With the aroma of extra value menu items wafting in the air, consumer expert Clark Howard stood inside the McDonald’s on Camp Creek Parkway and answered numerous questions with all of the humility and candor as his setting would suggest.
Across town at the Cobb Energy Centre of Performing Arts, workers hastily added more and more chairs to a packed meeting room where Rodney Huffman extolled the values of real estate investing as part of a Rich Dad, Poor Dad two-hour introductory seminar.
The guest speakers, both wealthy and successful, could not have been more different. The common thread: a group of attendees eager to improve their financial standing, whether by capitalizing on opportunities in a down economy or simply tightening the purse strings while watching daily spending.
“All I do now is put out fires,” Howard said. “Sometimes after a [radio show], I feel like a boxer who has gone 15 rounds. This is an equal opportunity recession. Everybody has been hit over the head with a 2-x-4.”
Yet, clearly there are those, though down and out, still optimistic and determined enough to not only stay above water, but thrive.
“When building wealth, you have to be able to adapt to change,” Huffman said.
Howard’s biggest tips of the day:
– Drive your car until you have to leave it on the side of the road. That can have the largest impact of any one change you can make in your life.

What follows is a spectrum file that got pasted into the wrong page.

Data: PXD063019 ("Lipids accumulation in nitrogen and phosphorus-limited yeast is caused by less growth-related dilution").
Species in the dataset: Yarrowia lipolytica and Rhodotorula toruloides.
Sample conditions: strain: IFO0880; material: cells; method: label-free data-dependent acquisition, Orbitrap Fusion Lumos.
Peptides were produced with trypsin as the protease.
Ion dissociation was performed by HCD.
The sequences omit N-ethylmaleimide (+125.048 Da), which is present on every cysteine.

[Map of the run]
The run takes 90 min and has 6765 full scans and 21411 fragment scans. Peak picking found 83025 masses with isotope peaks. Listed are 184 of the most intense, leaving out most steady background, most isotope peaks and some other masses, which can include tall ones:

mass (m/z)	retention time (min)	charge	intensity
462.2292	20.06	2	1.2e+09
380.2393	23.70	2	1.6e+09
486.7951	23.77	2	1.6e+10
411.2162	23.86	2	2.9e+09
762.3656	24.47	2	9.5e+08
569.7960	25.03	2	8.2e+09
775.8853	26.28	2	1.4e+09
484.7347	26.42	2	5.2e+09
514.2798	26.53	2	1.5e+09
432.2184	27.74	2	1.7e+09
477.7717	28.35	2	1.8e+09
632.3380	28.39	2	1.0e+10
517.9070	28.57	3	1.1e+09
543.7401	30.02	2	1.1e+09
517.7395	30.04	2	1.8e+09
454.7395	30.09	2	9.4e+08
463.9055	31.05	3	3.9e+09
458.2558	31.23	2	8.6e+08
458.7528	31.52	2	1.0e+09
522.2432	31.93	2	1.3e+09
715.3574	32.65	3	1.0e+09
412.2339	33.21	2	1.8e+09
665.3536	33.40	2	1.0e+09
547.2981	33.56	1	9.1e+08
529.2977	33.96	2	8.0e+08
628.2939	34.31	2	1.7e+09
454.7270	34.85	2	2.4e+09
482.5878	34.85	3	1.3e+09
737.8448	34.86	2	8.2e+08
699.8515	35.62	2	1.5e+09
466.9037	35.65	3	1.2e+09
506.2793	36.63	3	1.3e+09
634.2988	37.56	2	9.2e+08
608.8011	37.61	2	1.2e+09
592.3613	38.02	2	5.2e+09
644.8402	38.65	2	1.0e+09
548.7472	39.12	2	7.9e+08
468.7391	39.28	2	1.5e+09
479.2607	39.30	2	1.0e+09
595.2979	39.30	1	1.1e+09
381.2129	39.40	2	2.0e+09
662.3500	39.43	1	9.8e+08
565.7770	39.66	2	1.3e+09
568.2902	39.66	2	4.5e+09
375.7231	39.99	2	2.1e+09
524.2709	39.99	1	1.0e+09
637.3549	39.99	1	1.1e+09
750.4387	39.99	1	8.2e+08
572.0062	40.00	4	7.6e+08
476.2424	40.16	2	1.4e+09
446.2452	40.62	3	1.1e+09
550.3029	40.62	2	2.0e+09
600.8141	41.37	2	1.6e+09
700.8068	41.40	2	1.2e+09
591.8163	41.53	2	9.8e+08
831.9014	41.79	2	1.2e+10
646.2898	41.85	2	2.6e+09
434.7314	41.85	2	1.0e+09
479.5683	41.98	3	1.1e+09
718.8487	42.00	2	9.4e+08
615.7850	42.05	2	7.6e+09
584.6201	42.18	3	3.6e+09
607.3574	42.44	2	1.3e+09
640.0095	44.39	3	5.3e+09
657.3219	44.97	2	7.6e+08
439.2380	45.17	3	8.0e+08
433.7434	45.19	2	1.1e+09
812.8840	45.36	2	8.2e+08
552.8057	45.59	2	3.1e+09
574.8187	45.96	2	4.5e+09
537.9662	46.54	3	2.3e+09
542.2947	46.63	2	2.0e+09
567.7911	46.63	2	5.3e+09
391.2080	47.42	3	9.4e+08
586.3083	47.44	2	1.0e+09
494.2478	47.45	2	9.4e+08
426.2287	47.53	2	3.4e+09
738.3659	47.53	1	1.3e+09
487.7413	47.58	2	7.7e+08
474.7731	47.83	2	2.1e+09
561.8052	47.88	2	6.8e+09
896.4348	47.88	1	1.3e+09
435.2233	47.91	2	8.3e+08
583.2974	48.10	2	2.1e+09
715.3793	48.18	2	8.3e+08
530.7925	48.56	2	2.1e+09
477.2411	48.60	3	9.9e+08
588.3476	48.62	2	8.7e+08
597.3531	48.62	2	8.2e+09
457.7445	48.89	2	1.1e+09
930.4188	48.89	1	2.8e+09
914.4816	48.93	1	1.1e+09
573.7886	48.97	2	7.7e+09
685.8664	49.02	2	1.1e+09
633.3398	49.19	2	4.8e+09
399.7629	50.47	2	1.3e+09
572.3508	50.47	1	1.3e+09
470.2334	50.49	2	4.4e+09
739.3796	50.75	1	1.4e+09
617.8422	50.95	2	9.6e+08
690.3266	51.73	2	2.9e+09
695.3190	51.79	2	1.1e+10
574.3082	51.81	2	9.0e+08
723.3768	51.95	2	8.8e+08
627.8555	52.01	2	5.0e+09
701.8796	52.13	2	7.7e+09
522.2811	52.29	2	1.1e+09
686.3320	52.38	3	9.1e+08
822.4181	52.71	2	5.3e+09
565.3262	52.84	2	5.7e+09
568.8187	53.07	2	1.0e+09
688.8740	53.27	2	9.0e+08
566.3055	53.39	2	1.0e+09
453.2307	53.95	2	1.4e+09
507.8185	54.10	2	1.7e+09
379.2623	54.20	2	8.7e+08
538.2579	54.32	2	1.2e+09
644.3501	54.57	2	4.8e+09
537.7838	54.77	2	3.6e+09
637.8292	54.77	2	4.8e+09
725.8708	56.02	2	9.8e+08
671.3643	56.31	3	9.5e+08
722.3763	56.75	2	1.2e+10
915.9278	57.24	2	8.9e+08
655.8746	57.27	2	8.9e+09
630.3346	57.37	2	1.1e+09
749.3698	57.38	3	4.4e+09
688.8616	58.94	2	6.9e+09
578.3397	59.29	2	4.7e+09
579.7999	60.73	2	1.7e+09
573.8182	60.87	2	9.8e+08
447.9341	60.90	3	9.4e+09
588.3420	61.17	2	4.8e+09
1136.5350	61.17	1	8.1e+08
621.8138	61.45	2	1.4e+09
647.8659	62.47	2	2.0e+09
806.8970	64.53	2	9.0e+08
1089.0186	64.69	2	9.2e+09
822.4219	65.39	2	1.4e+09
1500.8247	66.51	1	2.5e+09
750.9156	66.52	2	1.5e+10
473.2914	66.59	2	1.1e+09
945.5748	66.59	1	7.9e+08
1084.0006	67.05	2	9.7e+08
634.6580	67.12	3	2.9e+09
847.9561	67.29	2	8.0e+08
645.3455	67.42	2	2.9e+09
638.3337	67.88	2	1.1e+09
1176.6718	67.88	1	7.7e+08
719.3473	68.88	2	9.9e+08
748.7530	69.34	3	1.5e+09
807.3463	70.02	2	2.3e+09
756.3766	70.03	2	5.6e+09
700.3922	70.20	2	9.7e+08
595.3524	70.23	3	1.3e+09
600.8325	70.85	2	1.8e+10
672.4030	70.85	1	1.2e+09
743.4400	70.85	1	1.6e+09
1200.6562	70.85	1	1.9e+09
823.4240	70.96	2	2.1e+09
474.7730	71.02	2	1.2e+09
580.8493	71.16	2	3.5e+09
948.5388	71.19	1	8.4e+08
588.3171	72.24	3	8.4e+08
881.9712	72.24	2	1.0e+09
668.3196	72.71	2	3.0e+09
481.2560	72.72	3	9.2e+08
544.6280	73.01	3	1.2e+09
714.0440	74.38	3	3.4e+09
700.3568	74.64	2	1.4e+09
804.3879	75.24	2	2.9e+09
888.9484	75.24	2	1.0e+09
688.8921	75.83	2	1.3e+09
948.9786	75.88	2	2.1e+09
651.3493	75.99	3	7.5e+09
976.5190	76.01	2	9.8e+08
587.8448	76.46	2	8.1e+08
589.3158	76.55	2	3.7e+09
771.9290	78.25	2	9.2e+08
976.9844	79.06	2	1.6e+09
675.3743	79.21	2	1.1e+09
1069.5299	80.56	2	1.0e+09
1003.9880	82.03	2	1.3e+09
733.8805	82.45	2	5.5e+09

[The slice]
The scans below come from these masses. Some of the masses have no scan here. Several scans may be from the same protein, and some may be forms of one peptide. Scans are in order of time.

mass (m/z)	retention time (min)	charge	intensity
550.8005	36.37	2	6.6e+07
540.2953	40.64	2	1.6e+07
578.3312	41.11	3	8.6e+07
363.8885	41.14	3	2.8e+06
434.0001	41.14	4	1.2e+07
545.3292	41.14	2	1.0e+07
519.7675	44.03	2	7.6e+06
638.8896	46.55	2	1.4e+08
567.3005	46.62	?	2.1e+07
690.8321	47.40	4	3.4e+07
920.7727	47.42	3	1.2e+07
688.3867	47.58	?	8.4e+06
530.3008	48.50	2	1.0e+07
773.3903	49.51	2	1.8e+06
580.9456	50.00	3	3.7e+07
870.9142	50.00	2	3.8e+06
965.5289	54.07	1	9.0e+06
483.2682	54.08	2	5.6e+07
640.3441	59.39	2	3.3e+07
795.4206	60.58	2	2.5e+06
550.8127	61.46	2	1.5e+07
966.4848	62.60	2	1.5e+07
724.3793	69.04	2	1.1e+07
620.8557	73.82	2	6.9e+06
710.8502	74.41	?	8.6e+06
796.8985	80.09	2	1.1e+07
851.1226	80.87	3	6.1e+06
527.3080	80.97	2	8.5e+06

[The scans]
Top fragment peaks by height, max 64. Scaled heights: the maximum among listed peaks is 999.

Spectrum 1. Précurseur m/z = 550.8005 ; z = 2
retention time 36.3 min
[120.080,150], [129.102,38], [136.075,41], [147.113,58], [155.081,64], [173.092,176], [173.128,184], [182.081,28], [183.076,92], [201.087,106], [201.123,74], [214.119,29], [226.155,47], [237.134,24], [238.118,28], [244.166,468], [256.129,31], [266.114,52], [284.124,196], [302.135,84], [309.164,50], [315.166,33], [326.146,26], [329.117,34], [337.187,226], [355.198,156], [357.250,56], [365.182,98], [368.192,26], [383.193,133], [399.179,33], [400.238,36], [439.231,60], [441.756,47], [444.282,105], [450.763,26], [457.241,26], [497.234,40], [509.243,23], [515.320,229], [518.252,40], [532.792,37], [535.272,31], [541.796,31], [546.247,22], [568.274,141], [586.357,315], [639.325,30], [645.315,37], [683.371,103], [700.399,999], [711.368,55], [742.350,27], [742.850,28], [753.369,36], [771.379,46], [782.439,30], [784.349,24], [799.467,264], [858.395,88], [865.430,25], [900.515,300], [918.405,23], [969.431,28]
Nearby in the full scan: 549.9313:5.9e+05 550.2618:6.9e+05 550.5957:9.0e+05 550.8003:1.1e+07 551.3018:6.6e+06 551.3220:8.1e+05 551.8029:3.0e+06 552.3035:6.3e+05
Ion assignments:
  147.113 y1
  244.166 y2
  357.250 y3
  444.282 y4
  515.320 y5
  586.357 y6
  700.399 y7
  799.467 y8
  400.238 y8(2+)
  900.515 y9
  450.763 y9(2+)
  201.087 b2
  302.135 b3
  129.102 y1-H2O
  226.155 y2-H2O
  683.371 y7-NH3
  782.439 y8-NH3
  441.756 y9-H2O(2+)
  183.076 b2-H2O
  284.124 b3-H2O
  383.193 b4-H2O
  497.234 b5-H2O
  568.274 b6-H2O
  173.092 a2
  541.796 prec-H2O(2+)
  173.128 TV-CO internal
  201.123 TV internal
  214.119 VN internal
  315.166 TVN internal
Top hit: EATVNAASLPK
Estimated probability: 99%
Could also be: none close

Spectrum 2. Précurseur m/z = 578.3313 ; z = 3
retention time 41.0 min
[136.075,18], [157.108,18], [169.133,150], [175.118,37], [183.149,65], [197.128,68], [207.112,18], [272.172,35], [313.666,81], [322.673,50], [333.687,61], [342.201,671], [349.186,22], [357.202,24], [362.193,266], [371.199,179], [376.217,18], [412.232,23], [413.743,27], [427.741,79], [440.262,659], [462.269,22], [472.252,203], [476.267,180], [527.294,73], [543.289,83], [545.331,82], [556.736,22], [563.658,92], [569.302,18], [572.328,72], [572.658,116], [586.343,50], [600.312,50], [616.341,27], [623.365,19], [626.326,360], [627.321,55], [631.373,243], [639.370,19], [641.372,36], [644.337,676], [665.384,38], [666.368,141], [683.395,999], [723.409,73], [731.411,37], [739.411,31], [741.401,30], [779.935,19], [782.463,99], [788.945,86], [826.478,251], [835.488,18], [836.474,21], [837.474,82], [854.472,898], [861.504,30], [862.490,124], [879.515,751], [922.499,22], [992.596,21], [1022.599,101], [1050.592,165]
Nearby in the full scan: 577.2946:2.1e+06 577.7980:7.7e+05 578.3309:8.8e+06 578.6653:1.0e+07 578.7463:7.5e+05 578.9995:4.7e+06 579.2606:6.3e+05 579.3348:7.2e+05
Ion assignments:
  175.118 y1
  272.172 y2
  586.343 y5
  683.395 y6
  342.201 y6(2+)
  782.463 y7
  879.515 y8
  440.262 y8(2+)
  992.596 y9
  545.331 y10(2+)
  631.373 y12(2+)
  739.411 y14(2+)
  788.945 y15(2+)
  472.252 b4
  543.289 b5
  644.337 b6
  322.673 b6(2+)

– Go to a drug store and buy a little spiral notebook. For two weeks, write down every single thing you buy. After two weeks, you’ll be able to see the things you can do to free up money.
– Re-invent yourself. Just because you’re on top today doesn’t mean you’ll be on top tomorrow. The one constant is change, so you have to be ready to adjust and adapt.
– Get back to living within your means.
– Diversify stock investments nationally and internationally. Nearly 96 percent of the action is outside the United States. Your money needs to be here and there.
– If you are just starting out, every six months step up 1 percent of what you’re making to saving. You won’t miss it, but the cumulative effect will build up.
– If you find you do not need a 529 college fund to finance your child’s education due to scholarships or other forms of financial aid, consider holding onto it for graduate school or for other family members. If you withdraw it, you’ll be penalized and taxed.
– Don’t back away from 401 (K) programs. And if one isn’t available, invest in a Roth IRA account.
Huffman’s biggest tips of the day:
– The keys to success are opportunity, knowledge and action
– Change the way you think about money
– Decide whether you want to be employed, self-employed, own a system in which people work for your or be an investor and have your money work for you.
– Ask yourself, “What is my dream?”
– Primary money sources do not have to be banks. Consider partnerships, seller financing, equity lines and hard money loans in which the loan is based on the property rather than the individual.
– You don’t need to be wealthy to take advantage of opportunities.
What has the economic downturn taught you about yourself? What are your dreams, and how closely tied are they to money?